‘Cautiously Aggressive’: Why you should aim for the middle of the green

FORT WORTH, TEXAS - MAY 23: Boo Weekley of the United States plays a shot on the 18th hole during the first round of the Charles Schwab Challenge at Colonial Country Club on May 23, 2019 in Fort Worth, Texas. (Photo by Tom Pennington/Getty Images)

Three-time PGA TOUR Winner (and noteworthy orator) Boo Weekley once made a statement that immediately settled with me, and remains etched in my memory.  In fact, when giving playing lessons, I typically use it as course-management and decision-making advice, no matter the skill of the player.

Boo’s statement was: “The middle of the green never moves.”

At first glance his observation may appear simplistic, but if you delve into it you can mine a few course-management nuggets that are sure to remove big numbers from your scorecard.

In a recent “On the Mark” podcast I asked him about his remark and he doubled down on his belief.  He added to it with the observation that a ball that is right in the middle of the green will usually leave a putt of nothing longer that 30 feet or so.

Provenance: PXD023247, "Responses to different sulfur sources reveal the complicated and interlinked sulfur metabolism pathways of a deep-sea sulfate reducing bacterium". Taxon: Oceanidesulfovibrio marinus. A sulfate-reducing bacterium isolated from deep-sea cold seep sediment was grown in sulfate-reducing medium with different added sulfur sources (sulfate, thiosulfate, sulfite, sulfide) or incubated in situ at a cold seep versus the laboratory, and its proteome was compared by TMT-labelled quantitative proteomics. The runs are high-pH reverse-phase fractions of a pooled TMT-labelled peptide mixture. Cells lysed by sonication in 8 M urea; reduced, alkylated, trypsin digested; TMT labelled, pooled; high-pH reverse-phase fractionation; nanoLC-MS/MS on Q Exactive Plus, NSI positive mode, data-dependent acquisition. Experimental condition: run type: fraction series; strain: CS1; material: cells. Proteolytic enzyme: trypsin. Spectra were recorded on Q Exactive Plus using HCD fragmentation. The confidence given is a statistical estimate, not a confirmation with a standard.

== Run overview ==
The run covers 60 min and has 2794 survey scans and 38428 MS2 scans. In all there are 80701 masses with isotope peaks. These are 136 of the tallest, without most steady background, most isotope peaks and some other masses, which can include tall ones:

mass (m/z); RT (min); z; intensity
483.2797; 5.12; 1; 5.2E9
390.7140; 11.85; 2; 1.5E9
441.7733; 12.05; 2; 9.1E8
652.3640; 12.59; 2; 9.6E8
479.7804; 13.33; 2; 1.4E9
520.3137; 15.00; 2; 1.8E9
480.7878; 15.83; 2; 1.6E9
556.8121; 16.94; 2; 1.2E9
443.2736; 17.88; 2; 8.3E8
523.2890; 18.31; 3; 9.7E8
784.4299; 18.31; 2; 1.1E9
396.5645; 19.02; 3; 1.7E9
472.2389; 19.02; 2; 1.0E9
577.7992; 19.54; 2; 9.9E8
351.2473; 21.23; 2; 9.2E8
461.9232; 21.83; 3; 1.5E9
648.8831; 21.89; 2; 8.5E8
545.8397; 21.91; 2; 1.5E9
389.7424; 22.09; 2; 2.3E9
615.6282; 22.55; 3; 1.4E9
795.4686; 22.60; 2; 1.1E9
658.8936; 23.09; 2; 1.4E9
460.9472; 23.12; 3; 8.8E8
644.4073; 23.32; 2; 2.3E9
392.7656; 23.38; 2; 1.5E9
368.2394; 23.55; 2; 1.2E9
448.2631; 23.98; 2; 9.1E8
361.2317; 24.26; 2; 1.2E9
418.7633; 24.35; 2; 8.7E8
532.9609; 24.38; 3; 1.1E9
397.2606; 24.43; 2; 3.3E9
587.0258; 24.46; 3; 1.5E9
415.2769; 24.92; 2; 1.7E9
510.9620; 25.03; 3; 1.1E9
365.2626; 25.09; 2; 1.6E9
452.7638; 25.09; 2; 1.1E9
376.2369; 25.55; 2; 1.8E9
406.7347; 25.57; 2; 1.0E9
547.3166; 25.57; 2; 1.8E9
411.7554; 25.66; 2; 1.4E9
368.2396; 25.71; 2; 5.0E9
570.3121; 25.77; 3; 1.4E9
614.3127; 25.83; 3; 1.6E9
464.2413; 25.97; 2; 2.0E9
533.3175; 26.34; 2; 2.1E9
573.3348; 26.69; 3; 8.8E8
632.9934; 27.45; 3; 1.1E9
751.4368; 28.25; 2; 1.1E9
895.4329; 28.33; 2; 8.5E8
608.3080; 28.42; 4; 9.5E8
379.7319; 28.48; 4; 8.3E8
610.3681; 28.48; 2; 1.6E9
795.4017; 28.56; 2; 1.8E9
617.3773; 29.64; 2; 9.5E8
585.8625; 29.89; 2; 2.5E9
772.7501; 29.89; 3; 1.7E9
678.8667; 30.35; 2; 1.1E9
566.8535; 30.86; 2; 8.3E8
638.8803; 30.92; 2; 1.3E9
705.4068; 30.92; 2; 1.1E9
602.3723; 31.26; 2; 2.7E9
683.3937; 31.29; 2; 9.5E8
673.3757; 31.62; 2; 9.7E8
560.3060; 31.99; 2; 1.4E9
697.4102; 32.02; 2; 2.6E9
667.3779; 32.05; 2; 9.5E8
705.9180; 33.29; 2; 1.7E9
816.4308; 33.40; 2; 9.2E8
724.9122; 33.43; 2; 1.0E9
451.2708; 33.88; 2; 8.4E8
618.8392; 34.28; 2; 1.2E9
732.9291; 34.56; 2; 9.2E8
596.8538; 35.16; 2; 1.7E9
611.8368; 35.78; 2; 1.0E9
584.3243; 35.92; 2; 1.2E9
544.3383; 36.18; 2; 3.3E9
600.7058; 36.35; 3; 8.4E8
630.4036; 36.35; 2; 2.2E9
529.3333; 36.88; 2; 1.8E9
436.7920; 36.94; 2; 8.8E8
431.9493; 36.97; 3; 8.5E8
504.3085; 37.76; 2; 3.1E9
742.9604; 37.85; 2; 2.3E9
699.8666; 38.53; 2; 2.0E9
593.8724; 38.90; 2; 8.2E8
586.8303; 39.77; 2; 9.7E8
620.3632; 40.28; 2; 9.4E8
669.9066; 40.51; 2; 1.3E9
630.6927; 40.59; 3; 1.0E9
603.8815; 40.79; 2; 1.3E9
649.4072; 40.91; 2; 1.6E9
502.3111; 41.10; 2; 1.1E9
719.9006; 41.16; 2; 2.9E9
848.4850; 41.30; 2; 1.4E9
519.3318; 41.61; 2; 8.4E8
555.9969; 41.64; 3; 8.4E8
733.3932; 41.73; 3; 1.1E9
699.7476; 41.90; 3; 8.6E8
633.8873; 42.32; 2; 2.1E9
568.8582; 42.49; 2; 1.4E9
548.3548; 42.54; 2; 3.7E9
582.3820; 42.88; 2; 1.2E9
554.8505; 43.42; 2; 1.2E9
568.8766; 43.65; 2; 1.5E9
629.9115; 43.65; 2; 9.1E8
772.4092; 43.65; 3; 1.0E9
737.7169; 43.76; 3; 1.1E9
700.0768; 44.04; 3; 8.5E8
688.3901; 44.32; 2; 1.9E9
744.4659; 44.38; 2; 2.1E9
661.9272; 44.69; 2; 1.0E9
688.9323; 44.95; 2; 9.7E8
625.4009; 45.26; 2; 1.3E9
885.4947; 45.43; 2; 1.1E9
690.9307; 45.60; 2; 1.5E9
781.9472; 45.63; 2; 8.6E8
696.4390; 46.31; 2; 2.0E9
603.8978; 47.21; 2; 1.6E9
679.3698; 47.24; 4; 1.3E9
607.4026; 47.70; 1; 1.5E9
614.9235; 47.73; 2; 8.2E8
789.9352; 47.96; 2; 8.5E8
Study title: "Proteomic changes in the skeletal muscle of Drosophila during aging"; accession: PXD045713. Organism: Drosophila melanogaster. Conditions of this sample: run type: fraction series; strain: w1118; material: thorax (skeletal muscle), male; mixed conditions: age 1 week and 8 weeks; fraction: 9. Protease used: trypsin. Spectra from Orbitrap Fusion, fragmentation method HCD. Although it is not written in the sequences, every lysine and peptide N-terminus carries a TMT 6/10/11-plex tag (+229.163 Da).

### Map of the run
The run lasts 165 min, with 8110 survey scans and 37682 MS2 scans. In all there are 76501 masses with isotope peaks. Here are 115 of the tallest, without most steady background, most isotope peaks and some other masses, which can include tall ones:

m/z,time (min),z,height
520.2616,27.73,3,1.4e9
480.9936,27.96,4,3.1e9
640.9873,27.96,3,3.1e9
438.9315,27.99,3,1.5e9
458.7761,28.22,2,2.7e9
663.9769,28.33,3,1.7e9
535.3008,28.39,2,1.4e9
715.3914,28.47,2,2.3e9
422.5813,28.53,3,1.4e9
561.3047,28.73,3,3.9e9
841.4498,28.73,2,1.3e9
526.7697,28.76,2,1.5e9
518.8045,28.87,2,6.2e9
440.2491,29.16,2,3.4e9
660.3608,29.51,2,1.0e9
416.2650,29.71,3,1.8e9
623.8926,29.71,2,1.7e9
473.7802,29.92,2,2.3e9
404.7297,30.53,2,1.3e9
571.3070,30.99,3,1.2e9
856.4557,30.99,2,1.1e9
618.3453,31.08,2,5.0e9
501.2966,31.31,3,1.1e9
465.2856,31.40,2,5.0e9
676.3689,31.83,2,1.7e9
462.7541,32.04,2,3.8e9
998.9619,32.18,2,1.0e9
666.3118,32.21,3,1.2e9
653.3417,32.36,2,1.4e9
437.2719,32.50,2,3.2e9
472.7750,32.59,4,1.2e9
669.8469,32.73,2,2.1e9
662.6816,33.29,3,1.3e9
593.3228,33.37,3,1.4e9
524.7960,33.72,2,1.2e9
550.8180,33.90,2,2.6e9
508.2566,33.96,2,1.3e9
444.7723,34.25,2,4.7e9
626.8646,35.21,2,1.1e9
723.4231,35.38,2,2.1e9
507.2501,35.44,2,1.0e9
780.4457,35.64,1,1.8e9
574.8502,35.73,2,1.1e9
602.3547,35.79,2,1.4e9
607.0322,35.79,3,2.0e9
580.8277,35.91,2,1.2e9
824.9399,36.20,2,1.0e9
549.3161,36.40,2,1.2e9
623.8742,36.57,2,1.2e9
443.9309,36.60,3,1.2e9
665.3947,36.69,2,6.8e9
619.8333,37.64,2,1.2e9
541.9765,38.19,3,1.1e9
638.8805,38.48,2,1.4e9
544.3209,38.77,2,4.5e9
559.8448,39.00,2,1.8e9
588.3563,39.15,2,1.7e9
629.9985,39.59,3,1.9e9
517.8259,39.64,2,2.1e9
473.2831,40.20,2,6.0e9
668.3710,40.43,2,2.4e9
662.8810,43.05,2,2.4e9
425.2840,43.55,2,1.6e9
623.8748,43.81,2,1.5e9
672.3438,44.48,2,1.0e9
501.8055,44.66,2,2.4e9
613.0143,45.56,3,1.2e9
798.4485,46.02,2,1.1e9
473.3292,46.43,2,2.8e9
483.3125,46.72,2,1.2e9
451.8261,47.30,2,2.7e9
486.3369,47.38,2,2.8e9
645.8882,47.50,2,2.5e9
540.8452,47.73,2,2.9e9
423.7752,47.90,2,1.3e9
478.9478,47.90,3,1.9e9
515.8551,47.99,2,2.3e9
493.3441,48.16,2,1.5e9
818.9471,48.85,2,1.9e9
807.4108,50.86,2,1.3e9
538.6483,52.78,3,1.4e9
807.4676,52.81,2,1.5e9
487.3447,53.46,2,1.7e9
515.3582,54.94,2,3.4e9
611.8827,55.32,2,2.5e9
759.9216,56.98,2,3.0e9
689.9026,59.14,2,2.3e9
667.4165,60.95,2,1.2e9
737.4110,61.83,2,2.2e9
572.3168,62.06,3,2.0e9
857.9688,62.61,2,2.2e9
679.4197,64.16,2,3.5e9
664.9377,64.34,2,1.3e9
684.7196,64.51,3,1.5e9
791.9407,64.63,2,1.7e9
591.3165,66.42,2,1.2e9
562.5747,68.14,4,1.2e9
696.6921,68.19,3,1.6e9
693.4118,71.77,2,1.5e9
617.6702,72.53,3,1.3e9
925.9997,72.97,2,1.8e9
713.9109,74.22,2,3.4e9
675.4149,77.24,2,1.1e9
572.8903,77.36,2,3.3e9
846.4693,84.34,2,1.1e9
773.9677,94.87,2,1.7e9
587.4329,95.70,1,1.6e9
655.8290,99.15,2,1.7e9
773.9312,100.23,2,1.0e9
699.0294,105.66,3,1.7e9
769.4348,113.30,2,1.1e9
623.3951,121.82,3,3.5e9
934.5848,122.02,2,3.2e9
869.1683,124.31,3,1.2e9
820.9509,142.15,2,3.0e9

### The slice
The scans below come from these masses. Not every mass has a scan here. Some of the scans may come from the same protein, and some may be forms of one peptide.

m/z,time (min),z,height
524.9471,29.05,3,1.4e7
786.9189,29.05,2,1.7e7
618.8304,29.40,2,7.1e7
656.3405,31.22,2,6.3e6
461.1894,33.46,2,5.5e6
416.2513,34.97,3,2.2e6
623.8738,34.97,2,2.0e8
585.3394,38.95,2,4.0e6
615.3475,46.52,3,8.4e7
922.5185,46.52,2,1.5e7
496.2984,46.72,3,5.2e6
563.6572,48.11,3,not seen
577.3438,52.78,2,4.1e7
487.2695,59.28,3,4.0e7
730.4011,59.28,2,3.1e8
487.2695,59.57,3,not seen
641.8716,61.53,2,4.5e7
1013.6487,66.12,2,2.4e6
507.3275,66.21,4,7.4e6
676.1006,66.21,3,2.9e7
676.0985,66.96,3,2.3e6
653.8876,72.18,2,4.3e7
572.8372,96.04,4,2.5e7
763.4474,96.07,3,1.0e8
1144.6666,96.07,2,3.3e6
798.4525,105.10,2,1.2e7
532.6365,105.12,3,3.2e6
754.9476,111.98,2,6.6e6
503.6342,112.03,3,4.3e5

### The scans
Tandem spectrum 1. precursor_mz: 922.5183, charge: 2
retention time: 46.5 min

Essentially, if Weekley hit the ball into the middle of every green in a round of golf he would have 18 birdie attempts from inside 30 feet.  In short, the probability of him shooting under par is heightened significantly as bogeys and others are avoided. 

Boo “walks his talk” as well.  He is perennially in the upper reaches of the PGA TOUR Greens in Regulation statistic.  (At the time of writing he was ranked second on the PGA TOUR hitting 75% of his targets in regulation.) 

FORT WORTH, TEXAS - MAY 23: Boo Weekley of the United States plays a shot on the 18th hole during the first round of the Charles Schwab Challenge at Colonial Country Club on May 23, 2019 in Fort Worth, Texas. (Photo by Tom Pennington/Getty Images)
Boo Weekley

From my experiences as a PGA TOUR on-course announcer I can assure you that it is not only Boo who adopts this approach.  

A memory that springs to mind is when I covered Dustin Johnson for the first two rounds of the 2017 Genesis Open at Riviera.  He shot the two most stress-free 66’s I think I have ever seen.  It appeared to me that he never “short-sided” himself and as a result never really put any pressure on his short-game.

Scott Fawcett of DECADE confirmed my suspicions.